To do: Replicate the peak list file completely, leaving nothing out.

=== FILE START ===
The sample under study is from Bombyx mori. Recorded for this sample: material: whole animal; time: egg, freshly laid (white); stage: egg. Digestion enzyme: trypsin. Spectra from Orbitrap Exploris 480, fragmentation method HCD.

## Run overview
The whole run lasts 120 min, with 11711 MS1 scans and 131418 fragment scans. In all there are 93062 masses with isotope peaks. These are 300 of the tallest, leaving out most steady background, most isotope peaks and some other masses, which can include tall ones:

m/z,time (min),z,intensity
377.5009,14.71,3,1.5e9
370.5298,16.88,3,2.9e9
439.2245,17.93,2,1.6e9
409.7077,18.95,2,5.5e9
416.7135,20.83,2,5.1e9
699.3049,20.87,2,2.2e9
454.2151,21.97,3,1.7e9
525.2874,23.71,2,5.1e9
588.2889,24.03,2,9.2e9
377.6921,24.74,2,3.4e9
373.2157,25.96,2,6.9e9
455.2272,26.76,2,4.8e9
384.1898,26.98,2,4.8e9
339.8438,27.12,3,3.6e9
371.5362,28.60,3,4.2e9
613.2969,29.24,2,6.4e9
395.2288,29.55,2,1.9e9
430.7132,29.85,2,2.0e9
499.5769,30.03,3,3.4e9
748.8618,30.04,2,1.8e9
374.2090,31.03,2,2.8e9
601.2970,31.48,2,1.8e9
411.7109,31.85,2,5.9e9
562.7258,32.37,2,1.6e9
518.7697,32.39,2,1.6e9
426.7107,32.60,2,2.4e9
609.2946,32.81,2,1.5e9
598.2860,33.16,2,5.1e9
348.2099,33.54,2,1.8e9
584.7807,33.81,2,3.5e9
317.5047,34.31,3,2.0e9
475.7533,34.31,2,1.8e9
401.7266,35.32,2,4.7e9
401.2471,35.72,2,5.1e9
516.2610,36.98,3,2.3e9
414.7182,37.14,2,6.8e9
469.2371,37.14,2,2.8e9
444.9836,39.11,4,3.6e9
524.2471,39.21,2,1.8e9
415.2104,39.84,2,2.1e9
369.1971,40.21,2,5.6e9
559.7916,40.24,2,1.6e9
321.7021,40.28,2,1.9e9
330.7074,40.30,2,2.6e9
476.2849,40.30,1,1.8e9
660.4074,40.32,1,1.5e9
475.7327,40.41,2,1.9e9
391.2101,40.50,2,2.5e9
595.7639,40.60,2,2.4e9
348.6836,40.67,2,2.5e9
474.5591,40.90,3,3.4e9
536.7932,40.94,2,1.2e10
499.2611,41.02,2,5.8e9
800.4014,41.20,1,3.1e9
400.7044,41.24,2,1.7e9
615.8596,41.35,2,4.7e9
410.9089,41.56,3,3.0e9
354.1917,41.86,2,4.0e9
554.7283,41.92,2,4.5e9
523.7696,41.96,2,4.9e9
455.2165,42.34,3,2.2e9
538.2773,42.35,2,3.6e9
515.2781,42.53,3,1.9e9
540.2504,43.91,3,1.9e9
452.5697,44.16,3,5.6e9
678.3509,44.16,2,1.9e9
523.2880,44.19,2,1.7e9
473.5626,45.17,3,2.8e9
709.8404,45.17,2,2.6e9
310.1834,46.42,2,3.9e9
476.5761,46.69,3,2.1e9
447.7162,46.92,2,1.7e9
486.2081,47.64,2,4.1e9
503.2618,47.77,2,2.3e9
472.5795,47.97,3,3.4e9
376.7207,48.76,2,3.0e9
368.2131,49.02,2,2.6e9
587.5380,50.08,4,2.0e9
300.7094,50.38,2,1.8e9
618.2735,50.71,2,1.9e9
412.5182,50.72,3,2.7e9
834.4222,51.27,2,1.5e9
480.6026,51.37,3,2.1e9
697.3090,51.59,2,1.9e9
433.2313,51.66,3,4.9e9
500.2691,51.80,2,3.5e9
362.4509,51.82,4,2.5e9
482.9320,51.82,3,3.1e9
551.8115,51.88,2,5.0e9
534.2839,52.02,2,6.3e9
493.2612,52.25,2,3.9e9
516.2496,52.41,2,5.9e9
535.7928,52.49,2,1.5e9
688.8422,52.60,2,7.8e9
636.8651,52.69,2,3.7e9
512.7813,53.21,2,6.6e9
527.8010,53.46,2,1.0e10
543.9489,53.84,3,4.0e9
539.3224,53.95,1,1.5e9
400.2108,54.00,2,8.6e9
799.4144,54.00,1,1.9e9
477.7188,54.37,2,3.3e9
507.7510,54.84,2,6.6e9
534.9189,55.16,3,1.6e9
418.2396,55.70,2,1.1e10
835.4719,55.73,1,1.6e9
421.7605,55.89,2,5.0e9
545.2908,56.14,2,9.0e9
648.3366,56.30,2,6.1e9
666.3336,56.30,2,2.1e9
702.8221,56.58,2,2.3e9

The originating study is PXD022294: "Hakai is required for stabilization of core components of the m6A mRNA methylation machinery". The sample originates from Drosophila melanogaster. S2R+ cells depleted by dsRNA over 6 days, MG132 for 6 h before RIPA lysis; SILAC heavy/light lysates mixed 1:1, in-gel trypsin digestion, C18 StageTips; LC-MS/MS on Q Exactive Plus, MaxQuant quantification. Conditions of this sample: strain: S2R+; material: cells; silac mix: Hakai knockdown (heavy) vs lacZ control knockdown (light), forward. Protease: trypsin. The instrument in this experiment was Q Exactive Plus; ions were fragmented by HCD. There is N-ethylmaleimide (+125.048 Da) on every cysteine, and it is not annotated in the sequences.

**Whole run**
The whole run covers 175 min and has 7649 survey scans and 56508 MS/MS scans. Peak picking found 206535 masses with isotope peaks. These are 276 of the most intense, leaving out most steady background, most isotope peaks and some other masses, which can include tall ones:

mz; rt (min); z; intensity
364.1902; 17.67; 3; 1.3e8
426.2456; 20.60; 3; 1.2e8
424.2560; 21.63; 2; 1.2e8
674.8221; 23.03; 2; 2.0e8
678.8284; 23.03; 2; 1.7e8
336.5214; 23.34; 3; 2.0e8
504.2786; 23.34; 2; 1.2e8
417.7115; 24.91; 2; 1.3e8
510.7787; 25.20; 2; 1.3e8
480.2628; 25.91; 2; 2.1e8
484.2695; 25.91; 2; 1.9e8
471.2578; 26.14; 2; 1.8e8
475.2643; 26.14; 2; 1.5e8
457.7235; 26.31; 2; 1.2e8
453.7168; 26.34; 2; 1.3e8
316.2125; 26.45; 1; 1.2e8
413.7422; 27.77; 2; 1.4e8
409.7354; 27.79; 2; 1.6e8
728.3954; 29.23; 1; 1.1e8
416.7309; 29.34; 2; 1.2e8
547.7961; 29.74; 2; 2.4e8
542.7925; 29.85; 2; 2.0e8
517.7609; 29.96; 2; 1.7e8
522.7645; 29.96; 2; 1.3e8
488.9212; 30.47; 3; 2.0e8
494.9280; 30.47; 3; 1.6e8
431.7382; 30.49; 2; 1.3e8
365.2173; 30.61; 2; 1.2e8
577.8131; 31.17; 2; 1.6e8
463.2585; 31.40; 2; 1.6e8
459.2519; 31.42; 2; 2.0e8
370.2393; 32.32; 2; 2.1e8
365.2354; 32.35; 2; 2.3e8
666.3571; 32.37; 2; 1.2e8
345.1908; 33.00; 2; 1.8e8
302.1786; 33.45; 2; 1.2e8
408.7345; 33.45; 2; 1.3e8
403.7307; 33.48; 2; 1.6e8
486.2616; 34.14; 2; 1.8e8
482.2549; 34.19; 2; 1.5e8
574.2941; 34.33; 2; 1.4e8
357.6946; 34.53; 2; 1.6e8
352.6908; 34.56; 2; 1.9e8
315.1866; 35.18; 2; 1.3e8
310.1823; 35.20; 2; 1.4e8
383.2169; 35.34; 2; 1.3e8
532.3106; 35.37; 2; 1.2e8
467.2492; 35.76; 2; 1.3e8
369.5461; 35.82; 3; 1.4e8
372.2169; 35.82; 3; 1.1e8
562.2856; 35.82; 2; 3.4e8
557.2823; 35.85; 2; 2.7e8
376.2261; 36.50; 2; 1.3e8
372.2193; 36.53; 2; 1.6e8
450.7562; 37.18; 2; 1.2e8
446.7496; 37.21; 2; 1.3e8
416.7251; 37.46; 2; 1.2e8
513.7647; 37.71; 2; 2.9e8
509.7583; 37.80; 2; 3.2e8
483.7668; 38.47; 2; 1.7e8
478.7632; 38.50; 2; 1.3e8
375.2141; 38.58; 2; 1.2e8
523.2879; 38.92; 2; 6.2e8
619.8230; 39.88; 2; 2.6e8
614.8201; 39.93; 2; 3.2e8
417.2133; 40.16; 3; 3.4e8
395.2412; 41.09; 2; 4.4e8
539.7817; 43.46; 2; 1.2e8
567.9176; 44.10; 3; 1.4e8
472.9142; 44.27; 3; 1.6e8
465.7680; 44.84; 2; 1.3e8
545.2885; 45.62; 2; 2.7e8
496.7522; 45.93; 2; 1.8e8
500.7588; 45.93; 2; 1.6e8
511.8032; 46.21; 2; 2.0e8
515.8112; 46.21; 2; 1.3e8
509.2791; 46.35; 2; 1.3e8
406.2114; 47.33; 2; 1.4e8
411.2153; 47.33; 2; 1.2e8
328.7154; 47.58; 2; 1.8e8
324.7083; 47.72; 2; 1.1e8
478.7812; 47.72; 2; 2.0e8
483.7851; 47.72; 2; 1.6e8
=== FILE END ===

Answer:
The sample under study is from Bombyx mori. Recorded for this sample: material: whole animal; time: egg, freshly laid (white); stage: egg. Digestion enzyme: trypsin. Spectra from Orbitrap Exploris 480, fragmentation method HCD.

## Run overview
The whole run lasts 120 min, with 11711 MS1 scans and 131418 fragment scans. In all there are 93062 masses with isotope peaks. These are 300 of the tallest, leaving out most steady background, most isotope peaks and some other masses, which can include tall ones:

m/z,time (min),z,intensity
377.5009,14.71,3,1.5e9
370.5298,16.88,3,2.9e9
439.2245,17.93,2,1.6e9
409.7077,18.95,2,5.5e9
416.7135,20.83,2,5.1e9
699.3049,20.87,2,2.2e9
454.2151,21.97,3,1.7e9
525.2874,23.71,2,5.1e9
588.2889,24.03,2,9.2e9
377.6921,24.74,2,3.4e9
373.2157,25.96,2,6.9e9
455.2272,26.76,2,4.8e9
384.1898,26.98,2,4.8e9
339.8438,27.12,3,3.6e9
371.5362,28.60,3,4.2e9
613.2969,29.24,2,6.4e9
395.2288,29.55,2,1.9e9
430.7132,29.85,2,2.0e9
499.5769,30.03,3,3.4e9
748.8618,30.04,2,1.8e9
374.2090,31.03,2,2.8e9
601.2970,31.48,2,1.8e9
411.7109,31.85,2,5.9e9
562.7258,32.37,2,1.6e9
518.7697,32.39,2,1.6e9
426.7107,32.60,2,2.4e9
609.2946,32.81,2,1.5e9
598.2860,33.16,2,5.1e9
348.2099,33.54,2,1.8e9
584.7807,33.81,2,3.5e9
317.5047,34.31,3,2.0e9
475.7533,34.31,2,1.8e9
401.7266,35.32,2,4.7e9
401.2471,35.72,2,5.1e9
516.2610,36.98,3,2.3e9
414.7182,37.14,2,6.8e9
469.2371,37.14,2,2.8e9
444.9836,39.11,4,3.6e9
524.2471,39.21,2,1.8e9
415.2104,39.84,2,2.1e9
369.1971,40.21,2,5.6e9
559.7916,40.24,2,1.6e9
321.7021,40.28,2,1.9e9
330.7074,40.30,2,2.6e9
476.2849,40.30,1,1.8e9
660.4074,40.32,1,1.5e9
475.7327,40.41,2,1.9e9
391.2101,40.50,2,2.5e9
595.7639,40.60,2,2.4e9
348.6836,40.67,2,2.5e9
474.5591,40.90,3,3.4e9
536.7932,40.94,2,1.2e10
499.2611,41.02,2,5.8e9
800.4014,41.20,1,3.1e9
400.7044,41.24,2,1.7e9
615.8596,41.35,2,4.7e9
410.9089,41.56,3,3.0e9
354.1917,41.86,2,4.0e9
554.7283,41.92,2,4.5e9
523.7696,41.96,2,4.9e9
455.2165,42.34,3,2.2e9
538.2773,42.35,2,3.6e9
515.2781,42.53,3,1.9e9
540.2504,43.91,3,1.9e9
452.5697,44.16,3,5.6e9
678.3509,44.16,2,1.9e9
523.2880,44.19,2,1.7e9
473.5626,45.17,3,2.8e9
709.8404,45.17,2,2.6e9
310.1834,46.42,2,3.9e9
476.5761,46.69,3,2.1e9
447.7162,46.92,2,1.7e9
486.2081,47.64,2,4.1e9
503.2618,47.77,2,2.3e9
472.5795,47.97,3,3.4e9
376.7207,48.76,2,3.0e9
368.2131,49.02,2,2.6e9
587.5380,50.08,4,2.0e9
300.7094,50.38,2,1.8e9
618.2735,50.71,2,1.9e9
412.5182,50.72,3,2.7e9
834.4222,51.27,2,1.5e9
480.6026,51.37,3,2.1e9
697.3090,51.59,2,1.9e9
433.2313,51.66,3,4.9e9
500.2691,51.80,2,3.5e9
362.4509,51.82,4,2.5e9
482.9320,51.82,3,3.1e9
551.8115,51.88,2,5.0e9
534.2839,52.02,2,6.3e9
493.2612,52.25,2,3.9e9
516.2496,52.41,2,5.9e9
535.7928,52.49,2,1.5e9
688.8422,52.60,2,7.8e9
636.8651,52.69,2,3.7e9
512.7813,53.21,2,6.6e9
527.8010,53.46,2,1.0e10
543.9489,53.84,3,4.0e9
539.3224,53.95,1,1.5e9
400.2108,54.00,2,8.6e9
799.4144,54.00,1,1.9e9
477.7188,54.37,2,3.3e9
507.7510,54.84,2,6.6e9
534.9189,55.16,3,1.6e9
418.2396,55.70,2,1.1e10
835.4719,55.73,1,1.6e9
421.7605,55.89,2,5.0e9
545.2908,56.14,2,9.0e9
648.3366,56.30,2,6.1e9
666.3336,56.30,2,2.1e9
702.8221,56.58,2,2.3e9

The originating study is PXD022294: "Hakai is required for stabilization of core components of the m6A mRNA methylation machinery". The sample originates from Drosophila melanogaster. S2R+ cells depleted by dsRNA over 6 days, MG132 for 6 h before RIPA lysis; SILAC heavy/light lysates mixed 1:1, in-gel trypsin digestion, C18 StageTips; LC-MS/MS on Q Exactive Plus, MaxQuant quantification. Conditions of this sample: strain: S2R+; material: cells; silac mix: Hakai knockdown (heavy) vs lacZ control knockdown (light), forward. Protease: trypsin. The instrument in this experiment was Q Exactive Plus; ions were fragmented by HCD. There is N-ethylmaleimide (+125.048 Da) on every cysteine, and it is not annotated in the sequences.

**Whole run**
The whole run covers 175 min and has 7649 survey scans and 56508 MS/MS scans. Peak picking found 206535 masses with isotope peaks. These are 276 of the most intense, leaving out most steady background, most isotope peaks and some other masses, which can include tall ones:

mz; rt (min); z; intensity
364.1902; 17.67; 3; 1.3e8
426.2456; 20.60; 3; 1.2e8
424.2560; 21.63; 2; 1.2e8
674.8221; 23.03; 2; 2.0e8
678.8284; 23.03; 2; 1.7e8
336.5214; 23.34; 3; 2.0e8
504.2786; 23.34; 2; 1.2e8
417.7115; 24.91; 2; 1.3e8
510.7787; 25.20; 2; 1.3e8
480.2628; 25.91; 2; 2.1e8
484.2695; 25.91; 2; 1.9e8
471.2578; 26.14; 2; 1.8e8
475.2643; 26.14; 2; 1.5e8
457.7235; 26.31; 2; 1.2e8
453.7168; 26.34; 2; 1.3e8
316.2125; 26.45; 1; 1.2e8
413.7422; 27.77; 2; 1.4e8
409.7354; 27.79; 2; 1.6e8
728.3954; 29.23; 1; 1.1e8
416.7309; 29.34; 2; 1.2e8
547.7961; 29.74; 2; 2.4e8
542.7925; 29.85; 2; 2.0e8
517.7609; 29.96; 2; 1.7e8
522.7645; 29.96; 2; 1.3e8
488.9212; 30.47; 3; 2.0e8
494.9280; 30.47; 3; 1.6e8
431.7382; 30.49; 2; 1.3e8
365.2173; 30.61; 2; 1.2e8
577.8131; 31.17; 2; 1.6e8
463.2585; 31.40; 2; 1.6e8
459.2519; 31.42; 2; 2.0e8
370.2393; 32.32; 2; 2.1e8
365.2354; 32.35; 2; 2.3e8
666.3571; 32.37; 2; 1.2e8
345.1908; 33.00; 2; 1.8e8
302.1786; 33.45; 2; 1.2e8
408.7345; 33.45; 2; 1.3e8
403.7307; 33.48; 2; 1.6e8
486.2616; 34.14; 2; 1.8e8
482.2549; 34.19; 2; 1.5e8
574.2941; 34.33; 2; 1.4e8
357.6946; 34.53; 2; 1.6e8
352.6908; 34.56; 2; 1.9e8
315.1866; 35.18; 2; 1.3e8
310.1823; 35.20; 2; 1.4e8
383.2169; 35.34; 2; 1.3e8
532.3106; 35.37; 2; 1.2e8
467.2492; 35.76; 2; 1.3e8
369.5461; 35.82; 3; 1.4e8
372.2169; 35.82; 3; 1.1e8
562.2856; 35.82; 2; 3.4e8
557.2823; 35.85; 2; 2.7e8
376.2261; 36.50; 2; 1.3e8
372.2193; 36.53; 2; 1.6e8
450.7562; 37.18; 2; 1.2e8
446.7496; 37.21; 2; 1.3e8
416.7251; 37.46; 2; 1.2e8
513.7647; 37.71; 2; 2.9e8
509.7583; 37.80; 2; 3.2e8
483.7668; 38.47; 2; 1.7e8
478.7632; 38.50; 2; 1.3e8
375.2141; 38.58; 2; 1.2e8
523.2879; 38.92; 2; 6.2e8
619.8230; 39.88; 2; 2.6e8
614.8201; 39.93; 2; 3.2e8
417.2133; 40.16; 3; 3.4e8
395.2412; 41.09; 2; 4.4e8
539.7817; 43.46; 2; 1.2e8
567.9176; 44.10; 3; 1.4e8
472.9142; 44.27; 3; 1.6e8
465.7680; 44.84; 2; 1.3e8
545.2885; 45.62; 2; 2.7e8
496.7522; 45.93; 2; 1.8e8
500.7588; 45.93; 2; 1.6e8
511.8032; 46.21; 2; 2.0e8
515.8112; 46.21; 2; 1.3e8
509.2791; 46.35; 2; 1.3e8
406.2114; 47.33; 2; 1.4e8
411.2153; 47.33; 2; 1.2e8
328.7154; 47.58; 2; 1.8e8
324.7083; 47.72; 2; 1.1e8
478.7812; 47.72; 2; 2.0e8
483.7851; 47.72; 2; 1.6e8